Passing the initcall_debug option on the kernel command line will cause timing information to be printed to the console for each initcall. initcalls are used to initialize statically linked kernel drivers and subsystems and contribute a significant amount of time to the Linux boot process. The output looks like this:
calling ipc_init+0x0/0x28 @ 1 msgmni has been set to 42 initcall ipc_init+0x0/0x28 returned 0 after 1872 usecs
You can use 'dmesg' to see the messages after the kernel has booted. With a short 'sed' script, you can reorder the final 'timing' line, and sort the initcalls numerically by duration. Here is a command to do this:
dmesg -s 128000 | grep "initcall" | sed "s/(.*\)after\(.*\)/\2 \1/g" | sort -n
Here is some sample output from the above command sequence. This was on an old X86-based desktop system. Printk Times was turned on (hence the extra timestamp on each line.)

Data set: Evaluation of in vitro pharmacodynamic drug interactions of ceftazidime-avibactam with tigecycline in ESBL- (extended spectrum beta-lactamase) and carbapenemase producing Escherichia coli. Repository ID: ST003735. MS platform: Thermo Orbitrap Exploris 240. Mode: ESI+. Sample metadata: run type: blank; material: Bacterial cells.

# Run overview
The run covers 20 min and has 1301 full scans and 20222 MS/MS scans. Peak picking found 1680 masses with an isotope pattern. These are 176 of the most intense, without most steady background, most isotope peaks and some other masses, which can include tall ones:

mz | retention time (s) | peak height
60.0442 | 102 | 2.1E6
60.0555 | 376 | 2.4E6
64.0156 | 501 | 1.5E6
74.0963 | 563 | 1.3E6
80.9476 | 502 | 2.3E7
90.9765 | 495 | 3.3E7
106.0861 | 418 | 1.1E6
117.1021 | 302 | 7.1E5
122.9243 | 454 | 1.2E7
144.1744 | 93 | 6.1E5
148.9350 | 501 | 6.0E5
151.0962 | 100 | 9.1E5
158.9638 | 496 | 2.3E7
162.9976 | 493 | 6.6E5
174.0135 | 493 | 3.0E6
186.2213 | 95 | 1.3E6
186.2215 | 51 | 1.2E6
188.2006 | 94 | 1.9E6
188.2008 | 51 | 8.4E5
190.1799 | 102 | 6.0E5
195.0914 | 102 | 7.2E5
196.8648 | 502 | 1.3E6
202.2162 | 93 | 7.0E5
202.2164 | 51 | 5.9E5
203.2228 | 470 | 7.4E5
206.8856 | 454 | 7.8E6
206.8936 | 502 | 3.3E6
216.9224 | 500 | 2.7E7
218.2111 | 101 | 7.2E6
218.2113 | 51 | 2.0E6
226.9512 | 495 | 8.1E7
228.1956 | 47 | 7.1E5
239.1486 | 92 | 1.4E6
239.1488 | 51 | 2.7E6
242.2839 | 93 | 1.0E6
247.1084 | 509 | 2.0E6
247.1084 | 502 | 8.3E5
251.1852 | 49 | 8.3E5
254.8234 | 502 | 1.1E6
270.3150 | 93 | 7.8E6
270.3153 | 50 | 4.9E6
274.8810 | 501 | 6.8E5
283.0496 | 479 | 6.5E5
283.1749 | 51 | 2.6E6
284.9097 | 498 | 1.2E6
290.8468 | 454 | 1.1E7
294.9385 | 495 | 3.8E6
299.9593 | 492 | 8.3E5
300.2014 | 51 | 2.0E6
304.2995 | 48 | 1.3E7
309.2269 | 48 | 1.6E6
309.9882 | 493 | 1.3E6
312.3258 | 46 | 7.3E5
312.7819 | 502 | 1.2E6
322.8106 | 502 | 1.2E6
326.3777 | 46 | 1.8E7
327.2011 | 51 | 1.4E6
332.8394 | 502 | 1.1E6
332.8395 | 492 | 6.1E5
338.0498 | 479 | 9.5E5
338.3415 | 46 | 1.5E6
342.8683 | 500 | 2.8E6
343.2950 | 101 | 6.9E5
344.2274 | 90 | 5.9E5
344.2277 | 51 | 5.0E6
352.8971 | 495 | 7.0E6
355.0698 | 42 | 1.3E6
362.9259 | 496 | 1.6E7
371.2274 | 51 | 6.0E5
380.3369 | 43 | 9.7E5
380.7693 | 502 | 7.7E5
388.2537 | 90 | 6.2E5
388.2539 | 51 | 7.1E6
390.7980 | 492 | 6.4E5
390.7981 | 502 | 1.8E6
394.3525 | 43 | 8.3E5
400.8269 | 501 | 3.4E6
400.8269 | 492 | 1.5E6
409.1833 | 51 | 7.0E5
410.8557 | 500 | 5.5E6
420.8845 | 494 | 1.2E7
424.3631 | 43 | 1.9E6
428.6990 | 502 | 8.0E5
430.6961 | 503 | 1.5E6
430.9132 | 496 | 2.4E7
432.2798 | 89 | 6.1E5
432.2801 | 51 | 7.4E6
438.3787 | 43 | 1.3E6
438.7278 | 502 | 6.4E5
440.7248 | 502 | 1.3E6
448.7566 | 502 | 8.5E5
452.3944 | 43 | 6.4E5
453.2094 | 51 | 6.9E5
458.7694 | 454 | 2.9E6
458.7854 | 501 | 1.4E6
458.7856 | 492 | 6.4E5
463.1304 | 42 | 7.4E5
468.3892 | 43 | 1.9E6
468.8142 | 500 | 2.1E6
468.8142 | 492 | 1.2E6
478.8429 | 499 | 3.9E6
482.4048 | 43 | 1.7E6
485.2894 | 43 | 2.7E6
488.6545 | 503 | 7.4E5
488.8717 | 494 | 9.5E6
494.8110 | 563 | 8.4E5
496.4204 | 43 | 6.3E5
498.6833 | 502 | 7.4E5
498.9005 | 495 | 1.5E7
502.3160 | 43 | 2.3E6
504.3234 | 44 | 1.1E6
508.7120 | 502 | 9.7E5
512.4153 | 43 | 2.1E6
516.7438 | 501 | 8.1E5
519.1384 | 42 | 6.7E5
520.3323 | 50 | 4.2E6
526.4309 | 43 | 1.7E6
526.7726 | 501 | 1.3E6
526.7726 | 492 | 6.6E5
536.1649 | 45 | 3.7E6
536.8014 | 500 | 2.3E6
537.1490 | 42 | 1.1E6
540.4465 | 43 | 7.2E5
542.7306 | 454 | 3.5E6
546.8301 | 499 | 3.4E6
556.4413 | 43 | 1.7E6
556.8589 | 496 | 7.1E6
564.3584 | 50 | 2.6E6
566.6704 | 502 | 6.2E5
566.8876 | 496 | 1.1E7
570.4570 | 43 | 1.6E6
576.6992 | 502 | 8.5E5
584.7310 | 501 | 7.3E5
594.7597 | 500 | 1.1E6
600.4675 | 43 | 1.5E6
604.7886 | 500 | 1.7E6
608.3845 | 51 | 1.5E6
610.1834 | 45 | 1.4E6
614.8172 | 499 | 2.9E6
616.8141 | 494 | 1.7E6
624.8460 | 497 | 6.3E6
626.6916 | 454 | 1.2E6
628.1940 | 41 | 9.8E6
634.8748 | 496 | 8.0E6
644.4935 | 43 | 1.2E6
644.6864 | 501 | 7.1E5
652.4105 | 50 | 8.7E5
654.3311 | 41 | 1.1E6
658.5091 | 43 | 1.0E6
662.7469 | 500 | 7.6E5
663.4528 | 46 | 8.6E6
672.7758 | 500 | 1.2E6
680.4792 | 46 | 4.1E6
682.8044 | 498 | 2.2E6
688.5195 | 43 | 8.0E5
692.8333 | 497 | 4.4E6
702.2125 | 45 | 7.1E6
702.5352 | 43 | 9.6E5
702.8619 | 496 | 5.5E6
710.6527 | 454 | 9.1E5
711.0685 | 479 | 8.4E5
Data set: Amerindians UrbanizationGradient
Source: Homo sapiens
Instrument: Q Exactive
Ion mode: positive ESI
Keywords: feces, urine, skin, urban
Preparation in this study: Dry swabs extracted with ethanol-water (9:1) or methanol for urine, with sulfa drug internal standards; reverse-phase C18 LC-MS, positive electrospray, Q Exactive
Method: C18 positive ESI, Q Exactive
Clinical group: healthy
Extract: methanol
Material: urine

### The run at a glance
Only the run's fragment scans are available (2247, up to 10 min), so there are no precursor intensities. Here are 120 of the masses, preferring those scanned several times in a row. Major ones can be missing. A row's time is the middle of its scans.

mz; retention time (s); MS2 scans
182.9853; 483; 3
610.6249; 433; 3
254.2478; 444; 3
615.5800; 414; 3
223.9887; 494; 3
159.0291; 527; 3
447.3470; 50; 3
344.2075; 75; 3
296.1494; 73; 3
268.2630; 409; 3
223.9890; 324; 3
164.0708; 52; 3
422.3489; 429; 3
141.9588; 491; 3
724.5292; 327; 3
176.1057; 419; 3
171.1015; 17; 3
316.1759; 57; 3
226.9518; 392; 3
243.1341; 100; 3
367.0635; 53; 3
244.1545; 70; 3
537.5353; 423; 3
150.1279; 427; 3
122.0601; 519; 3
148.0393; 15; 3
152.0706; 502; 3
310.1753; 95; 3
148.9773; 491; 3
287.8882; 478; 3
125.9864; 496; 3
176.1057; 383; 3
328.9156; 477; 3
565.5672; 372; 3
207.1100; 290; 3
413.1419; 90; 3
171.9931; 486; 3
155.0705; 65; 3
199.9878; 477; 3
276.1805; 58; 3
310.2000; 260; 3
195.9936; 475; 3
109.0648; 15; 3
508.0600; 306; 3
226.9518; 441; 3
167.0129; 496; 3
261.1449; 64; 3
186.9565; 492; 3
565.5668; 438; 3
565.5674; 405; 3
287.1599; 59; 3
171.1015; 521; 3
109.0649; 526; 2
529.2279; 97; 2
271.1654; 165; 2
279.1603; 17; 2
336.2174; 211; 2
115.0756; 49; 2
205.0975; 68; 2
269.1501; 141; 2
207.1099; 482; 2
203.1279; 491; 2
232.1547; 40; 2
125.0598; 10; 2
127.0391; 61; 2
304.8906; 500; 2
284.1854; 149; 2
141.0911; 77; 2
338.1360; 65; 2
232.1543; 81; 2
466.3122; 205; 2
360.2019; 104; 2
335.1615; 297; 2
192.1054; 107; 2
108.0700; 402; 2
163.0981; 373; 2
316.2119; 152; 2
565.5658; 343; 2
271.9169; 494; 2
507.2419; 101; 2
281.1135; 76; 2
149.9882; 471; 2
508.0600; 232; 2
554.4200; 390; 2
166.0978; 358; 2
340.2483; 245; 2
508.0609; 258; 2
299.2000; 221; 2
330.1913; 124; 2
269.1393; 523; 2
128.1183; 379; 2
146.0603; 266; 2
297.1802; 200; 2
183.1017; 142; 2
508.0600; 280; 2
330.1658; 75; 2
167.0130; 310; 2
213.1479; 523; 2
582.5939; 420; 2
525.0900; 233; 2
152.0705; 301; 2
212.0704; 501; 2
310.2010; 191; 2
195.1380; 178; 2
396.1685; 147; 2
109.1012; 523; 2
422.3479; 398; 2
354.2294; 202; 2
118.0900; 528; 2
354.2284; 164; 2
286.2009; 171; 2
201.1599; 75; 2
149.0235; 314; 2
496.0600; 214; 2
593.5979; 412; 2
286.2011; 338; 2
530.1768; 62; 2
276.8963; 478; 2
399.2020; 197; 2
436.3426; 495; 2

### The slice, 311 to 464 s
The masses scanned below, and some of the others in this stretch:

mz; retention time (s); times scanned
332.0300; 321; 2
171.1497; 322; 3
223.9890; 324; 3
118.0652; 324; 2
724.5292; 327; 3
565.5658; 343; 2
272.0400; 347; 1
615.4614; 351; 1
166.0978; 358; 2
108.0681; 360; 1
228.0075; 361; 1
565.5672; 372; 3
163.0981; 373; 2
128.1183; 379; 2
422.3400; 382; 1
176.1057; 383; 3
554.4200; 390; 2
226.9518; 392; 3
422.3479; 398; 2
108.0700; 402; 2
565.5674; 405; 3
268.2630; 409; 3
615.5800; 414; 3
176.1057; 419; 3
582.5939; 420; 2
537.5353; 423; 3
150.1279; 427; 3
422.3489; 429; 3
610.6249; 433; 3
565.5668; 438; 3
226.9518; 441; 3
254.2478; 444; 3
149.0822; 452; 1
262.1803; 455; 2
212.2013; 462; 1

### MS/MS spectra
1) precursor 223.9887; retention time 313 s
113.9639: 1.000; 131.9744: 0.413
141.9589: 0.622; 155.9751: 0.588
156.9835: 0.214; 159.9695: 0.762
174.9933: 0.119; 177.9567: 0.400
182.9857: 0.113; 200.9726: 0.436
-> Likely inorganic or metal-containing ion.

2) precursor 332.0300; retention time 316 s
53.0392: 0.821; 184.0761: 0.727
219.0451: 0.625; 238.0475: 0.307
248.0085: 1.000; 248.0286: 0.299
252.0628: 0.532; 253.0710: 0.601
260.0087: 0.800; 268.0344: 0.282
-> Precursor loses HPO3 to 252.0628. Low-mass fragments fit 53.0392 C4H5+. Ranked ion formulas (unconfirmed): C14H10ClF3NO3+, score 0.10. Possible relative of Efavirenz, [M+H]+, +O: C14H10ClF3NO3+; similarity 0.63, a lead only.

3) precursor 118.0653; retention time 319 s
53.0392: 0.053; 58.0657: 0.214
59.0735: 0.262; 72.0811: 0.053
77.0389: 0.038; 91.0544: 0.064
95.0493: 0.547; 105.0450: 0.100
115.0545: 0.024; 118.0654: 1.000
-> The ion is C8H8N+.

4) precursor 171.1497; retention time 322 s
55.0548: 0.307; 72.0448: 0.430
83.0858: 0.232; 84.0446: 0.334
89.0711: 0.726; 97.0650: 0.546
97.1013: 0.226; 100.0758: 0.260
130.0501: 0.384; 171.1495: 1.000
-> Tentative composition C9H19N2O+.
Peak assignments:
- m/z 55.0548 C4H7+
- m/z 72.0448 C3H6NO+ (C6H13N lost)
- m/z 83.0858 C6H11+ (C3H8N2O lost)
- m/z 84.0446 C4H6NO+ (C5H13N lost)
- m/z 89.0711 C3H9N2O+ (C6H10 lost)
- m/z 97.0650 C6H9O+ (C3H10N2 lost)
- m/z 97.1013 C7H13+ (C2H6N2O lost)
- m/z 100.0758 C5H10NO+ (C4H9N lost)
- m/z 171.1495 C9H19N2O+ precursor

Using initcall_debug increases the amount of messages produced by the kernel during system boot. It's a good idea to increase the printk log buffer size to avoid overflowing the log buffer. To do this, increase the value of CONFIG_LOGBUF_SHIFT from 14 to 18. This increases the log buffer from the default size of 16k to 256K.